I was explaining all of this to a class of first-year undergraduate students last year, stressing that the repulsion we observe at small tip-sample separations – and, indeed, the repulsion ultimately responsible for the reaction force keeping them from falling through their seats – is not simply due to electrostatic repulsion of ‘like’ charges. I wound up the lecture, chucking in the throwaway remark, “…of course, the force due to Pauli exclusion isn’t really a force like any other. You’ll cover this in quantum statistics next year.”

By the time I’d got back to my office, two email messages from students in the lecture had already made their way to my inbox: “If it isn’t a force like any other, then what the heck is it?”

That’ll teach me to be flippant with the first-years. It’s a great question. Where does the repulsive force due to Pauli exclusion come from – just why is it that electrons don’t want to be ‘squeezed’ into the same quantum state?

 

The Quantum Identity Crisis

Ultimately, the Pauli exclusion principle has its origins in the indistinguishability of electrons. (Well, OK, fermions – but let’s stick with the PEP in the context of force microscopy.) One frustrating aspect of the discussions of quantum statistics in various textbooks, however, is that the terms ‘identical’ and ‘indistinguishable’ are too often assumed to be synonymous. Electrons are certainly identical in the sense that their ‘internal’ properties such as mass and charge are the same, but are they really indistinguishable?

Fleicschhauer had this to say in an fascinating commentary published a few years ago:

“In the quantum world, particles of the same kind are indistinguishable: the wavefunction that describes them is a superposition of every single particle of that kind occupying every allowed state. Strictly speaking, this means that we can’t talk, for instance, about an electron on Earth without mentioning all the electrons on the Moon in the same breath.”

Well, in principle, yes, we should consider the entire multi-particle ‘universal’ wavefunction. But I’m a dyed-in-the-wool, long-of-tooth and grizzled-of-beard experimentalist. I want to see evidence of this universal coupling. And you know what? As hard as I might look, I’m never going to find any experimental evidence that an electron on the Moon has any role at all to play in a force-microscopy experiment (or a chemical reaction, or an intra-atomic transition, or…) involving electrons on Earth.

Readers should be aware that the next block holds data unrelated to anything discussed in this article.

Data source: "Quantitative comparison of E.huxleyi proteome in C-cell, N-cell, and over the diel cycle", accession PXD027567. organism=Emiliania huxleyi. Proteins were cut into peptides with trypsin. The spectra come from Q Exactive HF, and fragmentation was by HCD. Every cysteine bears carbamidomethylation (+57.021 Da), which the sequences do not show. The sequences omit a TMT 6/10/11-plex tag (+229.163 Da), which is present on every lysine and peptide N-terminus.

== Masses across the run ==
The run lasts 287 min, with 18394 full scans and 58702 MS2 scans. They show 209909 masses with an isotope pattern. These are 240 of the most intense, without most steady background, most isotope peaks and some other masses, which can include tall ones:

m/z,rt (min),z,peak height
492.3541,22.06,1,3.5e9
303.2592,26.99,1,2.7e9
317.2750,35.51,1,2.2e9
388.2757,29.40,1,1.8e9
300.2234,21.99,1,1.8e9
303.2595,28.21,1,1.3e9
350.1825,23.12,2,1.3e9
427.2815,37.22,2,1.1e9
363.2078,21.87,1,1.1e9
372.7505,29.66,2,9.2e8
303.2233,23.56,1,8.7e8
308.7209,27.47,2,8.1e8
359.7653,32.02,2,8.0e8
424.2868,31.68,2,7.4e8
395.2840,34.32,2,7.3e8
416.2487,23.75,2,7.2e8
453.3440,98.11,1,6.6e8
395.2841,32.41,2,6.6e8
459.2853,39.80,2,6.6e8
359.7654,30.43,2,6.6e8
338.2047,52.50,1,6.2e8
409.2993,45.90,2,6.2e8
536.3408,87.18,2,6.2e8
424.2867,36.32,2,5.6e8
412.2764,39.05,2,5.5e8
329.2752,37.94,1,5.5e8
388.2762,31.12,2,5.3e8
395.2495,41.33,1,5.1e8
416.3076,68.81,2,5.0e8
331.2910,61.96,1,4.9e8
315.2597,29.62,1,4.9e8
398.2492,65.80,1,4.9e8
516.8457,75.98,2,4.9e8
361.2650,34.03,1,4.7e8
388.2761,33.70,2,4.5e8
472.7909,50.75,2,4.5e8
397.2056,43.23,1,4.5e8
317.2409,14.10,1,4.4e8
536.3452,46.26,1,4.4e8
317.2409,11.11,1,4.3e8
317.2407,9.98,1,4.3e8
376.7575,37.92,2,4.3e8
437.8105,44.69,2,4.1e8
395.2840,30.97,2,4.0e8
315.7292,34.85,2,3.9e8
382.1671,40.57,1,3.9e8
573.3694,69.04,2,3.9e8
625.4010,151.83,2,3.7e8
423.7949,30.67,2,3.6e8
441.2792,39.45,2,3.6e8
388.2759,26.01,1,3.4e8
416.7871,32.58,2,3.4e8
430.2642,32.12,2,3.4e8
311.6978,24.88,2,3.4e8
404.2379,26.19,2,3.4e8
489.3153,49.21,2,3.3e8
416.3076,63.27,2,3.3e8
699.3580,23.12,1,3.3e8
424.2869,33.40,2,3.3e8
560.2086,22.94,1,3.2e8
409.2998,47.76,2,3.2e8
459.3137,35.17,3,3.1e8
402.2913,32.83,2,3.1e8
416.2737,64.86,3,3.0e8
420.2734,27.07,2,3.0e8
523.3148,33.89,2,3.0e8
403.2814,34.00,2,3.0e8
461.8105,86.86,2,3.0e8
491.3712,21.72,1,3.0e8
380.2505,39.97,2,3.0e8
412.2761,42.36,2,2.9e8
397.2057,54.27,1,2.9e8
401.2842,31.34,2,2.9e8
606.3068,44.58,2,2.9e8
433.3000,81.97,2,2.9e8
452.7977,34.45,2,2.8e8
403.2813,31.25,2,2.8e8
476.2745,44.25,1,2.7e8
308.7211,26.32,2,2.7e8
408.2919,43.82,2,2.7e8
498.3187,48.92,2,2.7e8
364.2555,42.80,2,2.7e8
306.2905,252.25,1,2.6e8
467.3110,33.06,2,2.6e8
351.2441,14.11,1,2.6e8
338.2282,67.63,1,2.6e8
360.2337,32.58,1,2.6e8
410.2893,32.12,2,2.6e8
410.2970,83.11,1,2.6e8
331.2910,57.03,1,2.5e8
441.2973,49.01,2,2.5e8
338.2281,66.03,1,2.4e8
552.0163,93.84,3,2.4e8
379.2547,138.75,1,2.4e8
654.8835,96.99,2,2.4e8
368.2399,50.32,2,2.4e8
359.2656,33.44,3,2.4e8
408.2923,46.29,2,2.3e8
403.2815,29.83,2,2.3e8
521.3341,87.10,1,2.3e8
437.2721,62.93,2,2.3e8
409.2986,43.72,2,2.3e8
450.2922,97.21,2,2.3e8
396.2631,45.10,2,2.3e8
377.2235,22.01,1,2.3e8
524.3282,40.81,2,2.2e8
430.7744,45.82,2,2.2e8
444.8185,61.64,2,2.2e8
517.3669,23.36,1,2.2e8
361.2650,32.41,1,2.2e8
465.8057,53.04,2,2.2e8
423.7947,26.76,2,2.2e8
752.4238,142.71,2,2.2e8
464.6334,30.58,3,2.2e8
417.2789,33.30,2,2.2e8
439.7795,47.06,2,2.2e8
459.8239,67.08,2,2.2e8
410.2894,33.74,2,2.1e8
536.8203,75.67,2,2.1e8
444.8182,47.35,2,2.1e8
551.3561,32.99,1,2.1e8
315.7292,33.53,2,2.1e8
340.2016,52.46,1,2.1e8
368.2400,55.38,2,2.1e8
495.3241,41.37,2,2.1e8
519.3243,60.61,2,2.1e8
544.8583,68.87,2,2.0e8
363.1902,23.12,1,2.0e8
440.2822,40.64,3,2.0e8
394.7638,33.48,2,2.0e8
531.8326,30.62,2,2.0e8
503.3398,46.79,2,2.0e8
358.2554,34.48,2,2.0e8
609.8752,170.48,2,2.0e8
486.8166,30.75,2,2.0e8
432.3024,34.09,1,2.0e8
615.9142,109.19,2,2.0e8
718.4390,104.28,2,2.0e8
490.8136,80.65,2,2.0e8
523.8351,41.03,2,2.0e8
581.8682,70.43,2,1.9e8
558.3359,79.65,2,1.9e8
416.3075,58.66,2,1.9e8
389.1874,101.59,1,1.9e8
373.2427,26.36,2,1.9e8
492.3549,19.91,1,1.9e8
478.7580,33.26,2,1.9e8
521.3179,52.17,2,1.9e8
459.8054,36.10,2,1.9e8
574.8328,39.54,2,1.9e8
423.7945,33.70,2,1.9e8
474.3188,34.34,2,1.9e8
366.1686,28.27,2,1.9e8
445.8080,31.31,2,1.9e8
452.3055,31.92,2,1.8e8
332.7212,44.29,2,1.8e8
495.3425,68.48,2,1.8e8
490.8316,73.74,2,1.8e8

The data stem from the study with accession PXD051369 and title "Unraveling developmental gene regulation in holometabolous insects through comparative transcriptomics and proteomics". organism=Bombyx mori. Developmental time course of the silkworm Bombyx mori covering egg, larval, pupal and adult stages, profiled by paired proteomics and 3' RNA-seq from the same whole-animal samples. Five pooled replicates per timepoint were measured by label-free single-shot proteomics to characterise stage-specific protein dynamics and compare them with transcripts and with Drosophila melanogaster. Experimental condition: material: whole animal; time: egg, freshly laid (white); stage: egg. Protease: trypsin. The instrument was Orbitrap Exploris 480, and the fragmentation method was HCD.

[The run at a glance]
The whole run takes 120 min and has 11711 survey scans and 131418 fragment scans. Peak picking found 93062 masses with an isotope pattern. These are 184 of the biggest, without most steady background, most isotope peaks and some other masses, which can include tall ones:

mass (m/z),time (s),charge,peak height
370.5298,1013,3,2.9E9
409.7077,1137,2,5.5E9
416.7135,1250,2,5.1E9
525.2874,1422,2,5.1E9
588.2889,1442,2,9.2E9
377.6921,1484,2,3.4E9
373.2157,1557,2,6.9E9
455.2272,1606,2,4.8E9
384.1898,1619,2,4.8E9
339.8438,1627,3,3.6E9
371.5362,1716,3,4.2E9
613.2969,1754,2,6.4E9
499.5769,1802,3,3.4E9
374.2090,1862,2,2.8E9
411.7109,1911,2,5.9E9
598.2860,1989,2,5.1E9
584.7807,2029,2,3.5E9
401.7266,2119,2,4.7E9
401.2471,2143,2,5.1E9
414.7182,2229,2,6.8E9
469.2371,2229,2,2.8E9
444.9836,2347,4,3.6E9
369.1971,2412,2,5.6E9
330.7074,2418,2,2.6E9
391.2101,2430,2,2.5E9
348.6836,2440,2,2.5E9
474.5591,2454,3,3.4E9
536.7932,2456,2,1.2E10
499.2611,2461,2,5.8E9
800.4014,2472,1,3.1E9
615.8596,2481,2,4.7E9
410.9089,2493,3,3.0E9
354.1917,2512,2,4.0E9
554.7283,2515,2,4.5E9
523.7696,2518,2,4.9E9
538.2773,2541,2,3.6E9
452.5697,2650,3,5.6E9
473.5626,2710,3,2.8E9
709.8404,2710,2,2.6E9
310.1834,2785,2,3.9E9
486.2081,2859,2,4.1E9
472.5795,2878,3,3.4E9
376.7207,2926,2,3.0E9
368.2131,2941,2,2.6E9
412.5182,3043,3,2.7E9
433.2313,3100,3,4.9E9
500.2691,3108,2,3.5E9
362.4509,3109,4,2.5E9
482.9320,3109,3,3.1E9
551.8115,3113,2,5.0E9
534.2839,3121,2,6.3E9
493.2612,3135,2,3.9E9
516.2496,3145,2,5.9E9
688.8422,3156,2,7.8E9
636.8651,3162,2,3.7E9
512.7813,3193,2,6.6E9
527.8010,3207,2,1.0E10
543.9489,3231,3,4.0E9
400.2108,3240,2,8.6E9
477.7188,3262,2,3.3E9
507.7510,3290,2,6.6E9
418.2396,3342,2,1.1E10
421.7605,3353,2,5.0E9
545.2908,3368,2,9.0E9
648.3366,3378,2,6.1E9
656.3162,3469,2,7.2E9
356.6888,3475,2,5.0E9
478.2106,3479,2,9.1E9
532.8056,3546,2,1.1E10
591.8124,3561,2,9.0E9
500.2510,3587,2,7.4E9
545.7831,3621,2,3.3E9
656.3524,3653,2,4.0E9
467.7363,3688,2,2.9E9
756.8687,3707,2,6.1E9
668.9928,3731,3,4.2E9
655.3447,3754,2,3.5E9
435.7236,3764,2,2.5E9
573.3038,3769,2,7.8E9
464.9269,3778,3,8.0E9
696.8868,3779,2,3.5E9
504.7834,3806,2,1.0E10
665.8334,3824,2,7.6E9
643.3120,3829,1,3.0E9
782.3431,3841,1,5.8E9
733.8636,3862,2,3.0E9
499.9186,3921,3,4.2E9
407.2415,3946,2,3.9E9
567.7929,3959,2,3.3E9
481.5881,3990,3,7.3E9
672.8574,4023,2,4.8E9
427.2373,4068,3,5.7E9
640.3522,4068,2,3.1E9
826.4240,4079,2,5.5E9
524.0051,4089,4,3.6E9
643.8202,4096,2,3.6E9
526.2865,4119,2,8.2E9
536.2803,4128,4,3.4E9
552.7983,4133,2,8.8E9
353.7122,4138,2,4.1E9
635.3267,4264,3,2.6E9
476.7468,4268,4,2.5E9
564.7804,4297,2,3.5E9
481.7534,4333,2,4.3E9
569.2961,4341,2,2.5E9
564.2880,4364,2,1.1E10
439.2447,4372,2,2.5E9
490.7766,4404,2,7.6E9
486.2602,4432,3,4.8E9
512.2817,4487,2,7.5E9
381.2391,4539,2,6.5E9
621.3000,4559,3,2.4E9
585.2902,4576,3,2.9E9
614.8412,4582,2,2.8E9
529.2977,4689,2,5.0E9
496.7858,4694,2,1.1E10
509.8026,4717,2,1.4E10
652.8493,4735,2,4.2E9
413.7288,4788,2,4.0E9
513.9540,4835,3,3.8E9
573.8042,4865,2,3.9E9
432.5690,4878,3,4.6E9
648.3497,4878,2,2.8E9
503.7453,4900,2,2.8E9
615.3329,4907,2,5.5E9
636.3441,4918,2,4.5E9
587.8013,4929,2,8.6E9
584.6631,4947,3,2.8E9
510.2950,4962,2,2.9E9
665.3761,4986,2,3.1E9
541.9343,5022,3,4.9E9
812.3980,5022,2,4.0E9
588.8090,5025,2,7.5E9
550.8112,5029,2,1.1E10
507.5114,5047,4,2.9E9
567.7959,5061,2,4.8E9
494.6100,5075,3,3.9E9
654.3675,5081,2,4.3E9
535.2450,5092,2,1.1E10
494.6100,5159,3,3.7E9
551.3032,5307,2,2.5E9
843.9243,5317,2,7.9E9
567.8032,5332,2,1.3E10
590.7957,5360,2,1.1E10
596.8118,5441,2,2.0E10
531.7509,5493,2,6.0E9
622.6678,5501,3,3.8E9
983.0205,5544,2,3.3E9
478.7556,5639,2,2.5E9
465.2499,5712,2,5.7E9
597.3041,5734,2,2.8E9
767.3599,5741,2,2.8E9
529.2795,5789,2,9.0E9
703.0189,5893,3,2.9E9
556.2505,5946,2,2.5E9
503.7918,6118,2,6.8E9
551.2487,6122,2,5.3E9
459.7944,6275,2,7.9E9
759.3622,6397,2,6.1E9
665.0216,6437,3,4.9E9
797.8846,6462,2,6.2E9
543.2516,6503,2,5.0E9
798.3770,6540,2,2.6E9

I’ll stress again that in principle, the electrons are indeed indistinguishable as there is always some finite wavefunction overlap, because there is no such thing as the infinite potential well which is the mainstay of introductory quantum physics courses. In this sense, an electron on Earth and an electron on the Moon (or on Alpha Centauri) are indeed ‘coupled’ to some degree and arguably ‘indistinguishable’. But the degree of wavefunction coupling and associated energy splitting are so incredibly tiny and utterly negligible – if I can be forgiven the understatement – that, in any practical sense, the electrons are completely distinguishable.

(Some of you might at this point be having a déjà vu moment. This is possibly connected to the (over-)heated debate that stemmed from Brian Cox’s discussion of the exclusion principle in a BBC programme a few years ago. Brian caught a lot of online flak for his explanation, some of it rather too rant-y and intemperate in tone – even for me. One of the best analyses of the furore out there is a pithy blog post by Jon Butterworth for the Guardian – very well worth a read. My colleagues at Nottingham have also discussed the controversy, and Telescoper asked if Brian had Cox-ed up the explanation of the exclusion principle.)

It is only when there is appreciable wavefunction overlap, as when the atom at the very end of the AFM tip is moved very close to a molecule underneath it (or, equivalently, in a chemical bond), that the PEP ‘kicks in’ in any appreciable way. If you want to know just why indistinguishability and the exclusion principle are so intimately connected, and how electron spin plays into all of this, I’m afraid I’m going to have to refer you to Section 1.3 of that book chapter and references therein. If you’re willing to take my word for it for now, however, read on.

 

Fourier and Force

Let’s cut to the chase and elucidate where that repulsive ‘Pauli force’ comes from. The PEP tells us that we can’t have two electrons with the same four quantum numbers, i.e. we can’t ‘push’ them into the same quantum state. But just how does this give rise to a force between two electrons that is beyond their ‘natural’ electrostatic repulsion? Let’s strip the problem right down to its bare bones and consider a simple gedanken experiment.